German doctors on Friday gave details of how an experimental drug together with advanced intensive care helped save a Ugandan physician who had been airlifted from Sierra Leone with Ebola.
A scanning electron micrograph of Ebola virus budding from a cell (African green monkey kidney epithelial cell line). Photo Credit: NIAID
A prototype drug called FX06, designed to stop haemorrhage, was given to the patient after the doctors got special authorisation from their hospital’s ethics committee, they reported in The Lancet.
“Even though the patient was critically ill, we were able to support him long enough for his body to start antibody production and for the virus to be cleared by his body’s defences,” said Timo Wolf of University Hospital Frankfurt.
The Frankfurt team and the makers of the experimental drug had announced its use in early November.
Publication in The Lancet, a leading peer-reviewed medical journal, validates this announcement.
The unnamed 38-year-old male doctor had been airlifted to Frankfurt in early October, five days after the onset of Ebola symptoms, and admitted to a Biosafety 4 facility, the highest level of medical security, the study said.
Within three days of admission, he was suffering from failure of the lungs, kidneys and gastro-intestinal tract, as well as haemorrhaging blood vessels, a hallmark of Ebola infection.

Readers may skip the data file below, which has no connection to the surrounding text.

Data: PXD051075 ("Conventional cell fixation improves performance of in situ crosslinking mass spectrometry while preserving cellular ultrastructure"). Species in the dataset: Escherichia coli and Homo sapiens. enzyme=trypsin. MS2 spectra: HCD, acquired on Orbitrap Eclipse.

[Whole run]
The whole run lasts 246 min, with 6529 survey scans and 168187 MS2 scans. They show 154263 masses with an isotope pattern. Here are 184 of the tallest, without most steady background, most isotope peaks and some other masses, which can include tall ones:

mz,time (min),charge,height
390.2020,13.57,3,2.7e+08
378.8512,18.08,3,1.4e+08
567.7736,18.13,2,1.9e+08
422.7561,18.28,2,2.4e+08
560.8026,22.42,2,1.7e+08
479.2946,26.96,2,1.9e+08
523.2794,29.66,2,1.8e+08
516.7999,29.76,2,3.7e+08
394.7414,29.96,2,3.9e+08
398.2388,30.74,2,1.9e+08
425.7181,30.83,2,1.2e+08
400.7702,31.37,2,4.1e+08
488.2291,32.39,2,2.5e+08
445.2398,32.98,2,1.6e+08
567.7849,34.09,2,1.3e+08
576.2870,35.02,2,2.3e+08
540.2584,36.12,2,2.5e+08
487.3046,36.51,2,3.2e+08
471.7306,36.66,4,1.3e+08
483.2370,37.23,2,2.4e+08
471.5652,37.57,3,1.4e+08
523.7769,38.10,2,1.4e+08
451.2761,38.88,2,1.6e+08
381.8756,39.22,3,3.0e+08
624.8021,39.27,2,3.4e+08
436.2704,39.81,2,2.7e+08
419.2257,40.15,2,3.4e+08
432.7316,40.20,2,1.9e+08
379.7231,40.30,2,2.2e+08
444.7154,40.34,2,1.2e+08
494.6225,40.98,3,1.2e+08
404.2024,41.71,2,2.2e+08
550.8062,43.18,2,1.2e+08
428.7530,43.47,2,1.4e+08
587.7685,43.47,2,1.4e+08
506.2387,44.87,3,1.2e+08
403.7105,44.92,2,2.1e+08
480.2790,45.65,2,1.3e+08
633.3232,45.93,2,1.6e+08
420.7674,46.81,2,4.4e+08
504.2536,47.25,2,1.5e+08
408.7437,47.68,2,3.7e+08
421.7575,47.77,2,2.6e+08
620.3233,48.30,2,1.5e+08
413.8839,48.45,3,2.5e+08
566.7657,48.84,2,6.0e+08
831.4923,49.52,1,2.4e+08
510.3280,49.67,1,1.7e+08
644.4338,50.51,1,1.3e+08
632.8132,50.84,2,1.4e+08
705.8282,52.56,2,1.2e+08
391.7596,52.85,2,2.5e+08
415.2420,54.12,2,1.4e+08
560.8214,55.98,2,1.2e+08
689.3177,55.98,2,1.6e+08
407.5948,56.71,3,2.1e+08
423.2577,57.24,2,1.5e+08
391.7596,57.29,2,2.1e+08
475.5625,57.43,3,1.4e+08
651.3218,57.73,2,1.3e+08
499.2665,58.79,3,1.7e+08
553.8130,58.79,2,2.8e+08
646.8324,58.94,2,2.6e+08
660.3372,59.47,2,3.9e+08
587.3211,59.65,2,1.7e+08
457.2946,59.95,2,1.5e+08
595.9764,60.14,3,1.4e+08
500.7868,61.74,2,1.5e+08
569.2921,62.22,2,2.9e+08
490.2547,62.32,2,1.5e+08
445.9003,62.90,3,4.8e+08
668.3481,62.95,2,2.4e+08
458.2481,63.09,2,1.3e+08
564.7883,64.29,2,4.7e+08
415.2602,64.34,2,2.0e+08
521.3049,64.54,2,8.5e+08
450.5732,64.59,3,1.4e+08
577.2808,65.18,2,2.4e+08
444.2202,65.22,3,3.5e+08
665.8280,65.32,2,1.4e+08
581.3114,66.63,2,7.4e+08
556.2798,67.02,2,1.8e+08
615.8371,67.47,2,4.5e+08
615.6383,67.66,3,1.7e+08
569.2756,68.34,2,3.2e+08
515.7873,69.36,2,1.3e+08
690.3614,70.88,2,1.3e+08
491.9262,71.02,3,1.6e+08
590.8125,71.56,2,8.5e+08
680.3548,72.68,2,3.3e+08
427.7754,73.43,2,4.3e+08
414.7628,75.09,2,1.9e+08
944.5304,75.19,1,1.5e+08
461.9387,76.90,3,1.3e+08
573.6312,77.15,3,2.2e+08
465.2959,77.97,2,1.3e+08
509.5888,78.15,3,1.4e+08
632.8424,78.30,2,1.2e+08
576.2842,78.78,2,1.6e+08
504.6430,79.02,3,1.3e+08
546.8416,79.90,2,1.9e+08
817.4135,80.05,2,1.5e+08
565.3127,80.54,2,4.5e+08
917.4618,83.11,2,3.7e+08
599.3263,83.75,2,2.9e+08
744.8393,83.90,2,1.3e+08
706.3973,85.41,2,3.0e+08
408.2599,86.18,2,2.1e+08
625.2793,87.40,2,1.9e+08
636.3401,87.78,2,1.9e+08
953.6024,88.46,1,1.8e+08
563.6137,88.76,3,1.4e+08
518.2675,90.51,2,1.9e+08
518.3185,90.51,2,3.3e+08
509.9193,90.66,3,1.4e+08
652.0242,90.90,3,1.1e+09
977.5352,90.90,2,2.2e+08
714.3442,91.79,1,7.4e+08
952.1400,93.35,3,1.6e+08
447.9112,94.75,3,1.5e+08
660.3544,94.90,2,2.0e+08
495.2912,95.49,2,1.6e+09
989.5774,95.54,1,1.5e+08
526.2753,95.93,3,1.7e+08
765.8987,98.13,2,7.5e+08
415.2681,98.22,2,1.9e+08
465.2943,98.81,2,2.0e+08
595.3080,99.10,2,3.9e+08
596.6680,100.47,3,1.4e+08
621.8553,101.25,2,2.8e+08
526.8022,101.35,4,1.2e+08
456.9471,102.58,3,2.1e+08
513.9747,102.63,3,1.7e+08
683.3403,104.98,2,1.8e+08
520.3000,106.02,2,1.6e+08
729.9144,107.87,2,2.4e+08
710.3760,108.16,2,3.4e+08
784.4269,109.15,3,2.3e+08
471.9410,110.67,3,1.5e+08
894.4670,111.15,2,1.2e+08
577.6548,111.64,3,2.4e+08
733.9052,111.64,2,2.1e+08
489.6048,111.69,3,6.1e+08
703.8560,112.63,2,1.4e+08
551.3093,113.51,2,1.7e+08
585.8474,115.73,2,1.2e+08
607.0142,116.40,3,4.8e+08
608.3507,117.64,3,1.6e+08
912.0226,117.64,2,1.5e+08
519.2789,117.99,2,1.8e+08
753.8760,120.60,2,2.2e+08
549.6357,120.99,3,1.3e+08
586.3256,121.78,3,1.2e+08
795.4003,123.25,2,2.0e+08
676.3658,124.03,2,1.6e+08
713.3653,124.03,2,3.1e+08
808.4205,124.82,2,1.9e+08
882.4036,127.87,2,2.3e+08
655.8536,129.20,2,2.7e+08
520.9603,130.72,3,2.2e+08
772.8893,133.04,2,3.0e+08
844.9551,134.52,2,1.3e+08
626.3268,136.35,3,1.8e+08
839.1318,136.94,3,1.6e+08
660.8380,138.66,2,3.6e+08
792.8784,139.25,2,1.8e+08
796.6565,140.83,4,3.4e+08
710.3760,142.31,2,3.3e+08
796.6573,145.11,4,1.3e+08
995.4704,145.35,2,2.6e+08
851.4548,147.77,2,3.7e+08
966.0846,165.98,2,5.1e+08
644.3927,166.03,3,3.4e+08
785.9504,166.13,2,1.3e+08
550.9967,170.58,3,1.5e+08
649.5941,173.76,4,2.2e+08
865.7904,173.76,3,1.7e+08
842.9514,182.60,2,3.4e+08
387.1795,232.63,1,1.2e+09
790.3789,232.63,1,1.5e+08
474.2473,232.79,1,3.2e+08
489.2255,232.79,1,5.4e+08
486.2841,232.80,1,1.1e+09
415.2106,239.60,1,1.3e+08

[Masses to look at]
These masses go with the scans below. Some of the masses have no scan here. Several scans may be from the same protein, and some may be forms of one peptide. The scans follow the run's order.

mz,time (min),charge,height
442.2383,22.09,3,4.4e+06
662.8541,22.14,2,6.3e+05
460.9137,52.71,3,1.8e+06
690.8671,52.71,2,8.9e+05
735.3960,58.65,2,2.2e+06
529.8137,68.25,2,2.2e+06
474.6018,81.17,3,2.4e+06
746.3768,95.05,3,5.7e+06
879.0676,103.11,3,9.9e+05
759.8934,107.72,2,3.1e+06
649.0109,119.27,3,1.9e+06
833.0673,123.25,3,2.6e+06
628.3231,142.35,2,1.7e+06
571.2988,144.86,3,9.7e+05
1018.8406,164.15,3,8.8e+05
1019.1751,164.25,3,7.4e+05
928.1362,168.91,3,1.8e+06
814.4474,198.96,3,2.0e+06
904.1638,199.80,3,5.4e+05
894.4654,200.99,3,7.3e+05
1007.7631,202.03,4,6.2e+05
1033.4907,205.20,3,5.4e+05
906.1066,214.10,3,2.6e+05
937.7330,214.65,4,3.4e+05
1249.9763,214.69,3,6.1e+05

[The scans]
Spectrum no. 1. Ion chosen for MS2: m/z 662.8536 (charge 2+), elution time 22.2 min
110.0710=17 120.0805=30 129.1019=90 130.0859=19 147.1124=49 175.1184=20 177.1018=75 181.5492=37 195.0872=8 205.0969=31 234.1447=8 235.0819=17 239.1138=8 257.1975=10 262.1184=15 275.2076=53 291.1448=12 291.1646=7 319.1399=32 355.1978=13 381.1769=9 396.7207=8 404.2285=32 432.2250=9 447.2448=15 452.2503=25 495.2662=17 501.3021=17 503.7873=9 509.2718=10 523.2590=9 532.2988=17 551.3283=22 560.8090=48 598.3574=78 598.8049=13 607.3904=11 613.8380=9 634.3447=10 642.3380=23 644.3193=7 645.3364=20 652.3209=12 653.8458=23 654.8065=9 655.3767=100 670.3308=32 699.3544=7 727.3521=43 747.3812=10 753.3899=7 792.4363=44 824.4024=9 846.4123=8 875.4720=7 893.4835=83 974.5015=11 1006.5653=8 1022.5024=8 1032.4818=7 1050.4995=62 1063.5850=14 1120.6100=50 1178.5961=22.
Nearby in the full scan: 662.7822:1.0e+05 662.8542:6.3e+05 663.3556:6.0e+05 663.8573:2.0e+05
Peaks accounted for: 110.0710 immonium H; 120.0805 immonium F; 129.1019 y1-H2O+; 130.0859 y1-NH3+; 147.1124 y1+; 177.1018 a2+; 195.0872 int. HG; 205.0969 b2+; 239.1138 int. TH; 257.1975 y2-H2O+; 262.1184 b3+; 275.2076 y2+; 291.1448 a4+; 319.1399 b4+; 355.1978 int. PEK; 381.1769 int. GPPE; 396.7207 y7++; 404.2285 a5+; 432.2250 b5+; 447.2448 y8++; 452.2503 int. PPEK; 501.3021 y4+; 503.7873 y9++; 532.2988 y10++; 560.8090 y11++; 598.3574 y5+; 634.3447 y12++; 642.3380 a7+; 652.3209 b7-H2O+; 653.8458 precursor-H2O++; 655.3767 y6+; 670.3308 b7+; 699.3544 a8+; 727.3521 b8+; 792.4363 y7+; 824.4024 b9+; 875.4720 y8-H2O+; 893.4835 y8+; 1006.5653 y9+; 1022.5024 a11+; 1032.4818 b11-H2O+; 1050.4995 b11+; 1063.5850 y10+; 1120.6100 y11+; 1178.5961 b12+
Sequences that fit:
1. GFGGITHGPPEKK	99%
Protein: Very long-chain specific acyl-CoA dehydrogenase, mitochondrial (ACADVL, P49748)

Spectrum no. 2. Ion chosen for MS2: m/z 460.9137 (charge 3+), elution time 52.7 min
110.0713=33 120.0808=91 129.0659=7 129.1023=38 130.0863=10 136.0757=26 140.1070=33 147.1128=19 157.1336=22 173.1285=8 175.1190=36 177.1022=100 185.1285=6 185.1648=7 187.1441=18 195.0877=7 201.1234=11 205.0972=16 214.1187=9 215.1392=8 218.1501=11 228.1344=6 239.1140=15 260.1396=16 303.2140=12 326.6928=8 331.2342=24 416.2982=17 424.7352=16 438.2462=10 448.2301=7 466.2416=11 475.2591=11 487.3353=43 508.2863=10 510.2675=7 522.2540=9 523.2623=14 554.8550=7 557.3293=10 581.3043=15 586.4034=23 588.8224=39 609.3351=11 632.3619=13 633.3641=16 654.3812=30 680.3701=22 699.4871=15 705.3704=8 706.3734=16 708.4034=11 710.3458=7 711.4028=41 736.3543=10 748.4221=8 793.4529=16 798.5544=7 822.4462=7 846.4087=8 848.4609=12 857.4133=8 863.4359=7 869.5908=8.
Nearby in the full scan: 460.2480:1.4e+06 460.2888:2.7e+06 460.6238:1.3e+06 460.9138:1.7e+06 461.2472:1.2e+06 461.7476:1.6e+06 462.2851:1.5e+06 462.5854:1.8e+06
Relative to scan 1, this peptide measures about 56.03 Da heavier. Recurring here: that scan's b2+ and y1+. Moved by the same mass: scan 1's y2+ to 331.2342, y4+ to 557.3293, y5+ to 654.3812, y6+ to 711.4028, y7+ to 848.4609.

He was placed on a ventilator and kidney dialysis and administered with antibiotics and a three-day course of FX06.
Called a fibrin-derived peptide, FX06 is designed to seal off the walls of blood vessels, which become permeable when infected by a haemorrhagic virus.
The peptide works by binding to the surface of endothelial cells, which form the inner cell layer of blood vessels. It latches onto the cells via a target called VE-cadherin.
The drug was invented at Vienna General Hospital and is made by a small Austrian firm called MChE-F4Pharma.
It had previously been tested on lab mice infected with the dengue virus and was also put through a trial among 234 European patients to assess its potential for limiting damage to cardiac tissue after a heart attack.
The combination of intensive care and the drug helped the Ugandan patient to stabilise and then recover, the doctors reported.
After a 30-day observation period, no trace of Ebola was found in his blood, and he was released from hospital to return to his family.
But the Lancet study also reported that shortly after this case, another Ebola patient with acute Ebola and haemorrhage was treated with FX06 at a hospital in the eastern Germany city of Leipzig, but died.
Treating Ebola cases in intensive care is a task with “complexity and specific challenges,” it warned.
FX06 is “a potentially valuable therapeutic candidate” for fighting the disease, the authors said, calling for the drug to be assessed in clinical trials.
More than 6,900 people have died in the latest Ebola epidemic, which is centred on the west African states of Guinea, Liberia and Sierra Leone, the World Health Organization (WHO) said on Wednesday.
The above story is based on materials provided by The Lancet.